The Outback represents one of Australia’s best conservation opportunities, as stated in the recently released Outback Paper Series, 'My Country, Our Outback'. The report was produced by Pew Charitable Trusts, a non-profit organization that aims to conserve Australia’s critical natural landscapes. The Paper contributes to the discussion on connecting, supporting and resourcing land managers to create a ‘modern outback.’
The Pew Report highlights the global significance of Australia’s outback in terms of biodiversity, as well as being the ‘living heart’ of Australia. The Outback is one of the few remaining great regions of nature, and covers 70% of the Australian continent.
Pew’s 3 Point planning process aims to create a healthy, stronger outback that sustains both people and nature.
1. Attract more people to manage the land - there are less people living and managing the outback now than there has been in the last 50000 years. With the increase of weeds, feral animals and fire threats, the country needs people to care for it now more than ever.
2. Reform outdated laws that stifle innovation - Sustainable development is needed to strengthen local communities and broader land management, providing longer term security. Policy changes are required in some areas to allow diversification of land use including carbon farming and ecotourism, in order to develop jobs, local communities and conservation benefits.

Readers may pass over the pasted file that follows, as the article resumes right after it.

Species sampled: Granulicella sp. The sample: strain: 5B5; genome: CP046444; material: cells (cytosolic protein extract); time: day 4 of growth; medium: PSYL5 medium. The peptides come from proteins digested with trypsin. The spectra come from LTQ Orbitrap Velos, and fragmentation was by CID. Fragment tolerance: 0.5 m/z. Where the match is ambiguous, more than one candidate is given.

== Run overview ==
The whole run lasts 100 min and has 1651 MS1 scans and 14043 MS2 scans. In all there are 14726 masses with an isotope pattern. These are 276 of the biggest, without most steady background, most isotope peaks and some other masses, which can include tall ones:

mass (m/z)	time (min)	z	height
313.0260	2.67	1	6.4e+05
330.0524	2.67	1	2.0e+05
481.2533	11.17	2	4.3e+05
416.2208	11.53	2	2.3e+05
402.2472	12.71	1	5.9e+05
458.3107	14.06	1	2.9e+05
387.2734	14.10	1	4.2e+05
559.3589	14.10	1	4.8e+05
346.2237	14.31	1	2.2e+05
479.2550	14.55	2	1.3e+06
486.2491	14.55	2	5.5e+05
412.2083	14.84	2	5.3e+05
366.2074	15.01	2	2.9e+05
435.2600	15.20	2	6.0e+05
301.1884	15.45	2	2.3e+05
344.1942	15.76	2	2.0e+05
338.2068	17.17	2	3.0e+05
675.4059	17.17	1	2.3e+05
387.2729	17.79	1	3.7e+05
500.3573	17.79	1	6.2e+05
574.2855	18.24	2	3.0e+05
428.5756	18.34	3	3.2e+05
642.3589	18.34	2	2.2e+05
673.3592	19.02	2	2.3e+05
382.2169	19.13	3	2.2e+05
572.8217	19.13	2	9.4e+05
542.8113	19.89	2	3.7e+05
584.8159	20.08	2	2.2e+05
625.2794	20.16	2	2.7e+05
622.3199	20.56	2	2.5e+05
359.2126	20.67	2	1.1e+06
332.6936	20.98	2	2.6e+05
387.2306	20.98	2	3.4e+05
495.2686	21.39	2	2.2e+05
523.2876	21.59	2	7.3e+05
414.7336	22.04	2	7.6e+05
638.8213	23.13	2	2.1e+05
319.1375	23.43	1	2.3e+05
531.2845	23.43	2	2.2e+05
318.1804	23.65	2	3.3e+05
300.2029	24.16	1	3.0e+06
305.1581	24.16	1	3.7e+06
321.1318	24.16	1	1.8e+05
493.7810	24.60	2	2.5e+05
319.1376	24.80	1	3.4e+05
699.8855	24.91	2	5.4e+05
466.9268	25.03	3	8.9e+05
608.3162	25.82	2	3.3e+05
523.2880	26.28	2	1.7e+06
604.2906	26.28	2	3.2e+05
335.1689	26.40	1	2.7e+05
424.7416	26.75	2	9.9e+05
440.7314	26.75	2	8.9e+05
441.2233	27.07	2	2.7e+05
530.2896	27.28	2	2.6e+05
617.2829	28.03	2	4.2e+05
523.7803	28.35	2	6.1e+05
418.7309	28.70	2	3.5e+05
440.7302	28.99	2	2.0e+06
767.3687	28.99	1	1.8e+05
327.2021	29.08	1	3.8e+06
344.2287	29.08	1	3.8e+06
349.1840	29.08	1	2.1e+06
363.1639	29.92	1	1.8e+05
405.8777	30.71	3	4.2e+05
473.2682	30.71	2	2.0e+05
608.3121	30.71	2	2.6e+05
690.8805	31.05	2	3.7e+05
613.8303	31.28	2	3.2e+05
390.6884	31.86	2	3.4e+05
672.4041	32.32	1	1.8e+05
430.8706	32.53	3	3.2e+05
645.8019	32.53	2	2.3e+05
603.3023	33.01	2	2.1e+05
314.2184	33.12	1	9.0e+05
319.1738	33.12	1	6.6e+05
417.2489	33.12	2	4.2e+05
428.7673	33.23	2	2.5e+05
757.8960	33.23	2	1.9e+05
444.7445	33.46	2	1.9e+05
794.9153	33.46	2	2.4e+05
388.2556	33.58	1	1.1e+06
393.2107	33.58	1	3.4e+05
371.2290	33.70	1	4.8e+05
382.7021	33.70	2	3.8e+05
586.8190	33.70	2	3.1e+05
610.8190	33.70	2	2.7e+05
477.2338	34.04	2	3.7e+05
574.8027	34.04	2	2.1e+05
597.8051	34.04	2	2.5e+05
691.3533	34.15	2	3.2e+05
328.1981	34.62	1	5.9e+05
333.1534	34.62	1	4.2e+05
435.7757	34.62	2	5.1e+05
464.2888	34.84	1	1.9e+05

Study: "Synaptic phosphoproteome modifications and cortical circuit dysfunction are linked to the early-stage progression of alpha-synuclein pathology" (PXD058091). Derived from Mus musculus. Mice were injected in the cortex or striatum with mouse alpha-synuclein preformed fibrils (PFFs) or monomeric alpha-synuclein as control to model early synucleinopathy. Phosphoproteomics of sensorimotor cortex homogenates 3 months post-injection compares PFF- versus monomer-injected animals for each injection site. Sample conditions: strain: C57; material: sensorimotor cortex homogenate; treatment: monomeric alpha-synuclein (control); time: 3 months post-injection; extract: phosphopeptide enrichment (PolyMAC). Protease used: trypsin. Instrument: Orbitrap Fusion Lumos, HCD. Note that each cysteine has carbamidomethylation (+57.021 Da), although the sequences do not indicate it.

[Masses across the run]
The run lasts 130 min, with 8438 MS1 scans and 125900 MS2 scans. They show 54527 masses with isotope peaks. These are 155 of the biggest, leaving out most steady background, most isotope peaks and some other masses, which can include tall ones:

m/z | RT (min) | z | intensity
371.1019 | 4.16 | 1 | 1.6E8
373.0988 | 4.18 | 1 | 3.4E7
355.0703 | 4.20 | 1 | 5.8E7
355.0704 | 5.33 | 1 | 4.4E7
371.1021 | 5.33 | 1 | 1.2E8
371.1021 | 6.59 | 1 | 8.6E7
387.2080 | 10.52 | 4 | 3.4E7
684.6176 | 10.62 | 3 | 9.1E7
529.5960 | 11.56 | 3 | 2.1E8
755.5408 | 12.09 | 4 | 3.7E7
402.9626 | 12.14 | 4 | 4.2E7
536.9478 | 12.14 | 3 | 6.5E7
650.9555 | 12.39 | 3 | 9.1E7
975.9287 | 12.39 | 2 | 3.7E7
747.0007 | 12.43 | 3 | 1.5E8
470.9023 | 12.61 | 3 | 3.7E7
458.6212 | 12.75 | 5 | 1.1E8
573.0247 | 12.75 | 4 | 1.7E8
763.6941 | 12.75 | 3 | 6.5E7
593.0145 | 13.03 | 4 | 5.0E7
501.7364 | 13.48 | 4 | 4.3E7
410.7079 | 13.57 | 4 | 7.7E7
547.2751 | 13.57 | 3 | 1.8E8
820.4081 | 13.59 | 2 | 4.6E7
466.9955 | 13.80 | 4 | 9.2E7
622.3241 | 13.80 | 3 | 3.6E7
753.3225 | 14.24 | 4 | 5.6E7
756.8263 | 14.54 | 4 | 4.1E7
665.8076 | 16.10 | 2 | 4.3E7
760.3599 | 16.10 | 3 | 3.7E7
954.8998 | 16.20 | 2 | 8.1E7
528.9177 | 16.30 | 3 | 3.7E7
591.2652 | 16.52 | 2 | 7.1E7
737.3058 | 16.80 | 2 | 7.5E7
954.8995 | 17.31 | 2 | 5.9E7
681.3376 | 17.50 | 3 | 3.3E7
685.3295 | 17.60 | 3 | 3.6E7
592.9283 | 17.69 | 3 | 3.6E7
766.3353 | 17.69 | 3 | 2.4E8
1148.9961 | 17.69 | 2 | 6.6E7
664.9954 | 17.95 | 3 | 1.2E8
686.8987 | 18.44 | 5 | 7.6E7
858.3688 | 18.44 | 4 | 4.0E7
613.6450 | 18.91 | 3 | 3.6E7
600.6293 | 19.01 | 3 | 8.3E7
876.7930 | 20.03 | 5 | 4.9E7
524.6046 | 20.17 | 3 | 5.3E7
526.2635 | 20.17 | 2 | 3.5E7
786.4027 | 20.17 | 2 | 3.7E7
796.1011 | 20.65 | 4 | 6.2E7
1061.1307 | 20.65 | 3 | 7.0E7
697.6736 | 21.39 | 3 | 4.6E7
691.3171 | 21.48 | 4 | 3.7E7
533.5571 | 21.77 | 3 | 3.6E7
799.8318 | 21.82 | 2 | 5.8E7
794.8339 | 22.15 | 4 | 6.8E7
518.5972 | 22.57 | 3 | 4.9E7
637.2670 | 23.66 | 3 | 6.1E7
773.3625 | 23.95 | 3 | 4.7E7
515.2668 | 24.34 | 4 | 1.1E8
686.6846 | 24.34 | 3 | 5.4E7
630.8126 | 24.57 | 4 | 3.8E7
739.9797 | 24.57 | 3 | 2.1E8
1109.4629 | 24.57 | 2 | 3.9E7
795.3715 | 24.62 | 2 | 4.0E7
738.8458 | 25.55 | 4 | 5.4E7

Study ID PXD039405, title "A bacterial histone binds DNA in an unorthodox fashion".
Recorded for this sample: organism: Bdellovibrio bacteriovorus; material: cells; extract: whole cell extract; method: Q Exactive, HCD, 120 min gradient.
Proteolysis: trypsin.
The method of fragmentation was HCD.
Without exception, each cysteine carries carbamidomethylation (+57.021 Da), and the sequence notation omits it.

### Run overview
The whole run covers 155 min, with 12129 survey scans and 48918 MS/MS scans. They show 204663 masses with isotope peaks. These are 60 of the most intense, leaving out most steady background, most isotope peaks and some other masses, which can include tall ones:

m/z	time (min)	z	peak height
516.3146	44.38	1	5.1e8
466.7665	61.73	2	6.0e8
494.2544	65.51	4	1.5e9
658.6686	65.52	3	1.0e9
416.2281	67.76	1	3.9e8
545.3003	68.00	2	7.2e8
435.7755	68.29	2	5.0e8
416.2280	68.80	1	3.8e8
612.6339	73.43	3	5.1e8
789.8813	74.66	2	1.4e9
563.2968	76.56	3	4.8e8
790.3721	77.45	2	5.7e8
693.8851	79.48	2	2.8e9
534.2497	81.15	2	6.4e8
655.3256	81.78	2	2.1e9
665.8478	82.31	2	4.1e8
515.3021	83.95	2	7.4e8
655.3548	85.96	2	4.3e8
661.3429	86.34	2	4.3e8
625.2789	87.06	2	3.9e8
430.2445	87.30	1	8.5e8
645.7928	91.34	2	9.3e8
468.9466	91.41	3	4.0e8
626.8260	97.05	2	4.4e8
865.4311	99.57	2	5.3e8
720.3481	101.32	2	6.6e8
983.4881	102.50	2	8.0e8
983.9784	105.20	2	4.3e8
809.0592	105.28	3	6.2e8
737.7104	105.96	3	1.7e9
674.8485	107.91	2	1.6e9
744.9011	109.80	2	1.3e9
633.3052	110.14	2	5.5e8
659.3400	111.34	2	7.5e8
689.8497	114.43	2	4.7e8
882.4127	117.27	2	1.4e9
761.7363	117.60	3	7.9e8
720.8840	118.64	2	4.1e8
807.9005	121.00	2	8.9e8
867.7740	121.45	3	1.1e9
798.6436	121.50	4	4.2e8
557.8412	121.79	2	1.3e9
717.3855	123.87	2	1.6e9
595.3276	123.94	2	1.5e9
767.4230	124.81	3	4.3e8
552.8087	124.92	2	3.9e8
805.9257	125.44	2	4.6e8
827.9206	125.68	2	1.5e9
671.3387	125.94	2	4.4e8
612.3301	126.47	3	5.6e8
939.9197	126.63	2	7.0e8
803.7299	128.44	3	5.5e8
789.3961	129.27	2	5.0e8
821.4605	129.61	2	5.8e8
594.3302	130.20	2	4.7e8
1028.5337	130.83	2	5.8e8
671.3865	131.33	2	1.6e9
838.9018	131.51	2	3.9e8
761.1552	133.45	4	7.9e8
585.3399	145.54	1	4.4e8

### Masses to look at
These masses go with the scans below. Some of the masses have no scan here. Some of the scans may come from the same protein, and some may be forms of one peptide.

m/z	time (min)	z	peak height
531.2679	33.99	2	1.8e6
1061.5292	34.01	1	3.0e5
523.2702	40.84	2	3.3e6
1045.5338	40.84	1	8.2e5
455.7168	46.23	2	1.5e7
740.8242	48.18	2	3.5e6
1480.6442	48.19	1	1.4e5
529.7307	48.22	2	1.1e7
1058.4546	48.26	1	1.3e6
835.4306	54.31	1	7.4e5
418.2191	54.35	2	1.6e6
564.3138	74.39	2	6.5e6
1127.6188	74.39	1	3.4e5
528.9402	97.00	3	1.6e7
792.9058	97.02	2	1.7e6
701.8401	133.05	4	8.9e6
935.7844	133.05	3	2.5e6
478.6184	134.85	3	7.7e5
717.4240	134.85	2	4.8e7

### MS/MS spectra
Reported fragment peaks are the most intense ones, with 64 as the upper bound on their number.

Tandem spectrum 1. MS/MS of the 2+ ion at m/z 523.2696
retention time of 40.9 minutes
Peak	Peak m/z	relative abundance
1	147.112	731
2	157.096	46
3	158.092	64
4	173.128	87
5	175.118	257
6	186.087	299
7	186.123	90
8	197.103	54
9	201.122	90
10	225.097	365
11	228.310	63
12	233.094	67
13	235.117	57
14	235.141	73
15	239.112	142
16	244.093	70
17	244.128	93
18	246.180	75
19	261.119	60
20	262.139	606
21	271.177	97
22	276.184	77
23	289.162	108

3. Support success and boost Indigenous-led conservation – As Pew states, programs such as the ranger programs have ‘nurtured land, communities and culture, and contributed to far better management across large areas. The combination of ancient and modern knowledge ensures the best possible future for people and nature in the outback.’
The report demonstrates pragmatic approaches to land management, giving examples of approaches to conservation that are already working, and that can be increased.
Pew Charitable Trusts 3 point plan resonates with Conservation Management and the Healthy Country planning process, particularly with its themes of valuing nature and sustaining people. As the report states, ‘the fate and condition of this large, natural ecosystem lies with the people who live on, know, respect and manage that land.’